So you think only women value expensive footwear? Think again. A growing trend has been emerging in athletic footwear with prices that rival a Manolo Blahnik. This phenomenon, a buying, reselling and trading of sneakers business that gains a larger following each year, has its followers known as “sneakerheads,” and these secondhand-sneaker aficionados know their footgear. These shoes are not regular Nike or Adidas shoes that are available at the nearest department store, but rather pairs whose popularity was fueled by a sneaker release with an intentionally low supply, and sell for prices in the hundreds, and even thousands.
Sneakerheads are more than just people who like expensive shoes. They are connoisseurs of athletic shoes. They know which sneakers have limited inventory, which social media accounts to follow, how to bargain, where to score a sought-after pair and how to spot the occasional fake. Like any good collector, they can predict which shoes will become collectible even before they are released. One more detail about sneakerheads—while they can be any age or gender, it is an area dominated by teenage boys.
Popular sneakers—and acquiring them at any cost—is not something new to teenagers. When Nike released their much-hyped “Air Jordan” sneakers, they were coveted to the point of violence. The late 1980s and early 1990s brought sneaker competition to what Nike co-founder Phil Knight referred to as “insanity.” Today’s sneakerheads do not resort to such violent tactics, but their bargaining know-how and sales tactics can still be brutal.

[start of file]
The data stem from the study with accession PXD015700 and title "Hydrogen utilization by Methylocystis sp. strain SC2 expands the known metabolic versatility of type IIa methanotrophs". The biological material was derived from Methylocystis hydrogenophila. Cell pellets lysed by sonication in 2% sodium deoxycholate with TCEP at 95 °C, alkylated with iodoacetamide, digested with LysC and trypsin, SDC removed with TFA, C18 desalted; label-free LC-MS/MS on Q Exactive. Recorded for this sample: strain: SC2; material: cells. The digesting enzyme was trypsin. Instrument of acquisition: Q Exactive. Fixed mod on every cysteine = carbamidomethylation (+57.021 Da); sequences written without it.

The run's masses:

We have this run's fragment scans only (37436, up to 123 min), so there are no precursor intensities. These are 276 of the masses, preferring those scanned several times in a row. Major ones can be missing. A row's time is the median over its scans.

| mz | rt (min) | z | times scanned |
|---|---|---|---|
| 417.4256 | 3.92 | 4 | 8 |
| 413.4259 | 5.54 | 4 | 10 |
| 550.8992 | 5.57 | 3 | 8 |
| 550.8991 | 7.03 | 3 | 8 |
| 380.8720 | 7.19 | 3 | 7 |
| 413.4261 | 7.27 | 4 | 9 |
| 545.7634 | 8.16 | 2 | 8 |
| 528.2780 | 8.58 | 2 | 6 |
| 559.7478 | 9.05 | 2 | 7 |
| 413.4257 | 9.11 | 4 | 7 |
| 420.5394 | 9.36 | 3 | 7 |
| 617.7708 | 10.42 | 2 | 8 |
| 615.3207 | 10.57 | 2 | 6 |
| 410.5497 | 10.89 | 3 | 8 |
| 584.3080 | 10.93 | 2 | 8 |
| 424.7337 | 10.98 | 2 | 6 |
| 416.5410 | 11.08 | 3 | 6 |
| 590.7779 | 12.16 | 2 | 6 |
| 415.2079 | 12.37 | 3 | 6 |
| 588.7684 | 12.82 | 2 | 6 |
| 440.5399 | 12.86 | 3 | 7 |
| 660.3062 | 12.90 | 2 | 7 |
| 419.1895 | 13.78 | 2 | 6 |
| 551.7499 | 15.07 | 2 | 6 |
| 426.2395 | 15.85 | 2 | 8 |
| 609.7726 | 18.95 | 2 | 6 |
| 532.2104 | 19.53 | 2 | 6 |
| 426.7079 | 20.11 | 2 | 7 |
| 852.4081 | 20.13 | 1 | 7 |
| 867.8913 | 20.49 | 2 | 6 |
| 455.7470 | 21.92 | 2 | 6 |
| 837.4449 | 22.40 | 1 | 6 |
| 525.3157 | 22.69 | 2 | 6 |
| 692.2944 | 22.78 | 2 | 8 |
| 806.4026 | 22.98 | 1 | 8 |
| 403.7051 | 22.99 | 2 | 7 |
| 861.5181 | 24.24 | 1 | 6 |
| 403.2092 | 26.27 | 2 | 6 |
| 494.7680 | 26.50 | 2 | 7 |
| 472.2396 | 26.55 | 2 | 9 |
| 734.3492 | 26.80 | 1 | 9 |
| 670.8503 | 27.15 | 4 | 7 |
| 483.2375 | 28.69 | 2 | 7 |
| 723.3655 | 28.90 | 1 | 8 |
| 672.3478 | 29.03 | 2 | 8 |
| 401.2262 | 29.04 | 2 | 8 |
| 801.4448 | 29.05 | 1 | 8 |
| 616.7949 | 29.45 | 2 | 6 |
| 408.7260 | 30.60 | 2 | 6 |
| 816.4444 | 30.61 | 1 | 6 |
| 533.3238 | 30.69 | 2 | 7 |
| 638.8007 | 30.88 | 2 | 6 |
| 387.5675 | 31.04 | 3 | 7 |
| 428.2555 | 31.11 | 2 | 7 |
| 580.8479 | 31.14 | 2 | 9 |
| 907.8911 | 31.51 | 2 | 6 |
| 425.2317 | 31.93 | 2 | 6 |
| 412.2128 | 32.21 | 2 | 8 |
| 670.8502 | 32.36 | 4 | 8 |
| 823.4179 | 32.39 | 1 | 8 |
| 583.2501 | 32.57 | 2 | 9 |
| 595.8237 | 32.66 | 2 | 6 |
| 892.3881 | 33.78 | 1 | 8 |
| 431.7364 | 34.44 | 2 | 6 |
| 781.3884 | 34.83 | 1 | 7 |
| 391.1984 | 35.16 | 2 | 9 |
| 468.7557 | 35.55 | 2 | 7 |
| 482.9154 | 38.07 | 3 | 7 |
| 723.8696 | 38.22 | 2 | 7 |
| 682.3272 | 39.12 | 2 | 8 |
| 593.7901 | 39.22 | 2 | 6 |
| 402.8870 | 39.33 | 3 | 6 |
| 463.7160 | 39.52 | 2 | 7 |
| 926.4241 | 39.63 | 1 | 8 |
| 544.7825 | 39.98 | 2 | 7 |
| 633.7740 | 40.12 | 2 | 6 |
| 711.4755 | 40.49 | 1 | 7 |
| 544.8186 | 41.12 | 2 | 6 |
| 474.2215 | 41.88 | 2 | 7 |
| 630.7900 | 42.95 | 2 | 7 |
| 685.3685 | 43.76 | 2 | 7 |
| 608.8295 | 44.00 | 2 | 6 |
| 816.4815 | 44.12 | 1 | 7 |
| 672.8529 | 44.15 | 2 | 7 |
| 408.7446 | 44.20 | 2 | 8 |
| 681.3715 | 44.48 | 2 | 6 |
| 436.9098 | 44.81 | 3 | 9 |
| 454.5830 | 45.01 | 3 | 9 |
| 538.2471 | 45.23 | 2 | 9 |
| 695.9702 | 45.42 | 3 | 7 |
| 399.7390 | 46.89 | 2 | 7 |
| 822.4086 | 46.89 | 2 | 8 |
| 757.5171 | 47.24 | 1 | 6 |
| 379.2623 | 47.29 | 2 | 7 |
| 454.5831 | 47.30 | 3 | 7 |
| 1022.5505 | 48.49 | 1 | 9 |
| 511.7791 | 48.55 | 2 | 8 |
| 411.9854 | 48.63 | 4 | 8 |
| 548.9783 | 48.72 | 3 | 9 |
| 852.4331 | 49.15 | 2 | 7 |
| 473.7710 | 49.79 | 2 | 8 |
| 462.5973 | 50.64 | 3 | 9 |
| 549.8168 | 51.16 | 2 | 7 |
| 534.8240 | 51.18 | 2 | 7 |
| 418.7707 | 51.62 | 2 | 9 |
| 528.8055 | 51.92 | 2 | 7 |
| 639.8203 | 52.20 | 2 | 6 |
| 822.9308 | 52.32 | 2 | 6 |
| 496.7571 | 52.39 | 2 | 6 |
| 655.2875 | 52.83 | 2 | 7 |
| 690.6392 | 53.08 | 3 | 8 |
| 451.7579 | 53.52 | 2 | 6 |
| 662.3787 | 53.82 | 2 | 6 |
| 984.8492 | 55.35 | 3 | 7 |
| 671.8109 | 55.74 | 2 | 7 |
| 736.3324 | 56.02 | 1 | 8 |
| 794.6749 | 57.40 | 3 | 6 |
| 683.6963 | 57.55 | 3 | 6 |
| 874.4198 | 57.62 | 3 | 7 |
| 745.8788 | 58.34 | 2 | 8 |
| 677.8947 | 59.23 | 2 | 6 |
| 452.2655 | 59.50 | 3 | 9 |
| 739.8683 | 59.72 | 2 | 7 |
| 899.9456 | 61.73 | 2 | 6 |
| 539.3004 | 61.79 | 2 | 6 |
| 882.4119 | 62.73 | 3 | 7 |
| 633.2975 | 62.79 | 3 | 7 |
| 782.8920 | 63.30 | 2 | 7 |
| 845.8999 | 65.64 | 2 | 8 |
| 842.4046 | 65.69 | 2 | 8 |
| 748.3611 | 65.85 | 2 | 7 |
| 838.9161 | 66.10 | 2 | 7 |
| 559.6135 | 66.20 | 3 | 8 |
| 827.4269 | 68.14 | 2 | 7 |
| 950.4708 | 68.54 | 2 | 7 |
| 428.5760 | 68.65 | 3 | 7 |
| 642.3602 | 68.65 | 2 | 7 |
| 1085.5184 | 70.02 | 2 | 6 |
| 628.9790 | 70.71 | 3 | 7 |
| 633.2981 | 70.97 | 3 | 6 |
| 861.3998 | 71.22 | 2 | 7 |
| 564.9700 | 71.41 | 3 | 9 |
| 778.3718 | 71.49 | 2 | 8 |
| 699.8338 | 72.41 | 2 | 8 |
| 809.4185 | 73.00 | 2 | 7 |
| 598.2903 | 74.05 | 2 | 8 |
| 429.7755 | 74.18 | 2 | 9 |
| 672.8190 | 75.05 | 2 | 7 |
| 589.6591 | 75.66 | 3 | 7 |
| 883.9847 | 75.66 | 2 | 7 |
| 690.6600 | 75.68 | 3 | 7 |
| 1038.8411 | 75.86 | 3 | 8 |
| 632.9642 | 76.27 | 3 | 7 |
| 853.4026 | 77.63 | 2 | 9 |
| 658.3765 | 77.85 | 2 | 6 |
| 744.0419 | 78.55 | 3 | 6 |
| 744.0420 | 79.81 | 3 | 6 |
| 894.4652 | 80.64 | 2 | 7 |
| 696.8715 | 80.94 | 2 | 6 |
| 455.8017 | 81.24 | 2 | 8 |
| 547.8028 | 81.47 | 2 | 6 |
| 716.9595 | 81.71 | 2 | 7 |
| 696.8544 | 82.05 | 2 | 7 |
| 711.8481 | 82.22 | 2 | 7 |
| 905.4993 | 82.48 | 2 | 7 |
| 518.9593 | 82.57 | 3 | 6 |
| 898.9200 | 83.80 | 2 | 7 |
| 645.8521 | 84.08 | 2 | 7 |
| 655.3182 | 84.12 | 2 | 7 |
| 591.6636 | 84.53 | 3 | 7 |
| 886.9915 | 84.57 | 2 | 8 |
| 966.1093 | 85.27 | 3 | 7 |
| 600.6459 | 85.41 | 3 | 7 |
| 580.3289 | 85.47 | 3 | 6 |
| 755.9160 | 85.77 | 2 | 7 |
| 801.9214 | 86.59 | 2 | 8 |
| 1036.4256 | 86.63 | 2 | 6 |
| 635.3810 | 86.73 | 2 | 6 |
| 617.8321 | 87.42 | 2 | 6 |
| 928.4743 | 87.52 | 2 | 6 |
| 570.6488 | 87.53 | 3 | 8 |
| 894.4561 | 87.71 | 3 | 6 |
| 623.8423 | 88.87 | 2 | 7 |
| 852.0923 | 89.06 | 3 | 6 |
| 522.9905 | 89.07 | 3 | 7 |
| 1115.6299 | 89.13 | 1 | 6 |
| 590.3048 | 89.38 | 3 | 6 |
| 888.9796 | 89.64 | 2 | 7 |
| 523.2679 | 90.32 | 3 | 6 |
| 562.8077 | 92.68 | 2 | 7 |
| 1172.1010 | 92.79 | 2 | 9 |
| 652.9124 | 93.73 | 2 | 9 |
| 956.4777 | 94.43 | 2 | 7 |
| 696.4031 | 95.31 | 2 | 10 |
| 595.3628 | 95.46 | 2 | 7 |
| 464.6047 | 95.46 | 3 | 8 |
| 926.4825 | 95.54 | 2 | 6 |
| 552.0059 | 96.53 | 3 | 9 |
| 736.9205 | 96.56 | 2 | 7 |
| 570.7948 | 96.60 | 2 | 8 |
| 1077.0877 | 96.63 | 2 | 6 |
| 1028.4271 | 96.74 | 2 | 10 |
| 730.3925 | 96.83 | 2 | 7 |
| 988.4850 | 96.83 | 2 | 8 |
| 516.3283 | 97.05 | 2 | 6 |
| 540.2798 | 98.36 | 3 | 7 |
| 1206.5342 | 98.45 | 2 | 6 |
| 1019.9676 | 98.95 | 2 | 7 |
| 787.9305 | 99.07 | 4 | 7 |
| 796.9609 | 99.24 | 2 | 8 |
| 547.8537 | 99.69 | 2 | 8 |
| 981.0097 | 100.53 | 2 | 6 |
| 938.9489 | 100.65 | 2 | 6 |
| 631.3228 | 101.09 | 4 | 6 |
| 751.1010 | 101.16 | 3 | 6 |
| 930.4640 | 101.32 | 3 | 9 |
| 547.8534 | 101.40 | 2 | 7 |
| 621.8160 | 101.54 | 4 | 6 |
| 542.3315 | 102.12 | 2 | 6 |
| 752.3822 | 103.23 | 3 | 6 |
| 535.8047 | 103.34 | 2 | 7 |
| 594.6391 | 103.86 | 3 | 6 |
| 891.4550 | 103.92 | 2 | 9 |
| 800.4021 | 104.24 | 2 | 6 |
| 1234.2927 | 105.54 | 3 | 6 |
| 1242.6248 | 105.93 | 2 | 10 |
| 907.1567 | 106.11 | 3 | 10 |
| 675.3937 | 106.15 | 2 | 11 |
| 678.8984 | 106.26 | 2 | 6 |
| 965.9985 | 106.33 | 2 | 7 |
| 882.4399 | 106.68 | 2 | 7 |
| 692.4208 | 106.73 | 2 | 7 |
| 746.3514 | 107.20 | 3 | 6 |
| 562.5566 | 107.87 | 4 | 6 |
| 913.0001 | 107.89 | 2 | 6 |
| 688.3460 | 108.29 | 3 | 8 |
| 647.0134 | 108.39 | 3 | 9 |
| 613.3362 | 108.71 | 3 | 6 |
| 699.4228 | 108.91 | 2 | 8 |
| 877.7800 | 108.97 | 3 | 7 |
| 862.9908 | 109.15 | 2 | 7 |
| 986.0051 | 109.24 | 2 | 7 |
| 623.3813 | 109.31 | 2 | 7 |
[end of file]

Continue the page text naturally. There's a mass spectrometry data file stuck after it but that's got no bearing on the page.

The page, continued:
According to Forbes magazine, the international sneaker market is a $55 billion dollar industry, with the major brands like Nike, Adidas and Under Armour amounting to over $25 billion of that total. The secondary sneaker market is more than $1 billion dollars of business, fueled by the teen business phenoms. What makes this a unique market is that unlike other “must have” items in fashion, and especially in footwear, teens seem less concerned about wearing the shoes than they are about actually acquiring them. Like all collectors, there are different types of sneakerheads. Some do choose to wear them, but many prefer to display them or eventually trade them in order to acquire the next deal or “must-have” item they find.
Sneakerheads even have their own convention: SneakerCon. Meeting at the Javits Center for an annual congregation of collectors, traders, buyers and anyone interested in limited sneaker collections is an important summit for this predominantly teenage crowd. After speaking to local teenage boys in the north Jersey community as well as to their parents, it is clear that this trend is here, too. One local high schooler, who prefers to remain anonymous, discussed his enjoyment of this business. “I like the fact that it’s something I can do to make money, and also that I have friends who are also into it,” he said. “This summer we went to SneakerCon together. I’m learning a lot about business, how to deal with people and how to work with different payment options.” He has also enjoyed learning about and predicting which sneakers will become popular. Sneakers follow the rules of economics, and a well-made sneaker with limited inventory and lots of buzz is almost a guarantee to be a solid investment, but this teenage businessman also explained that even sneakers with slightly more stock in circulation can still become a popular and sought-after pair “if there is a lot of buzz on Twitter and dedicated websites.”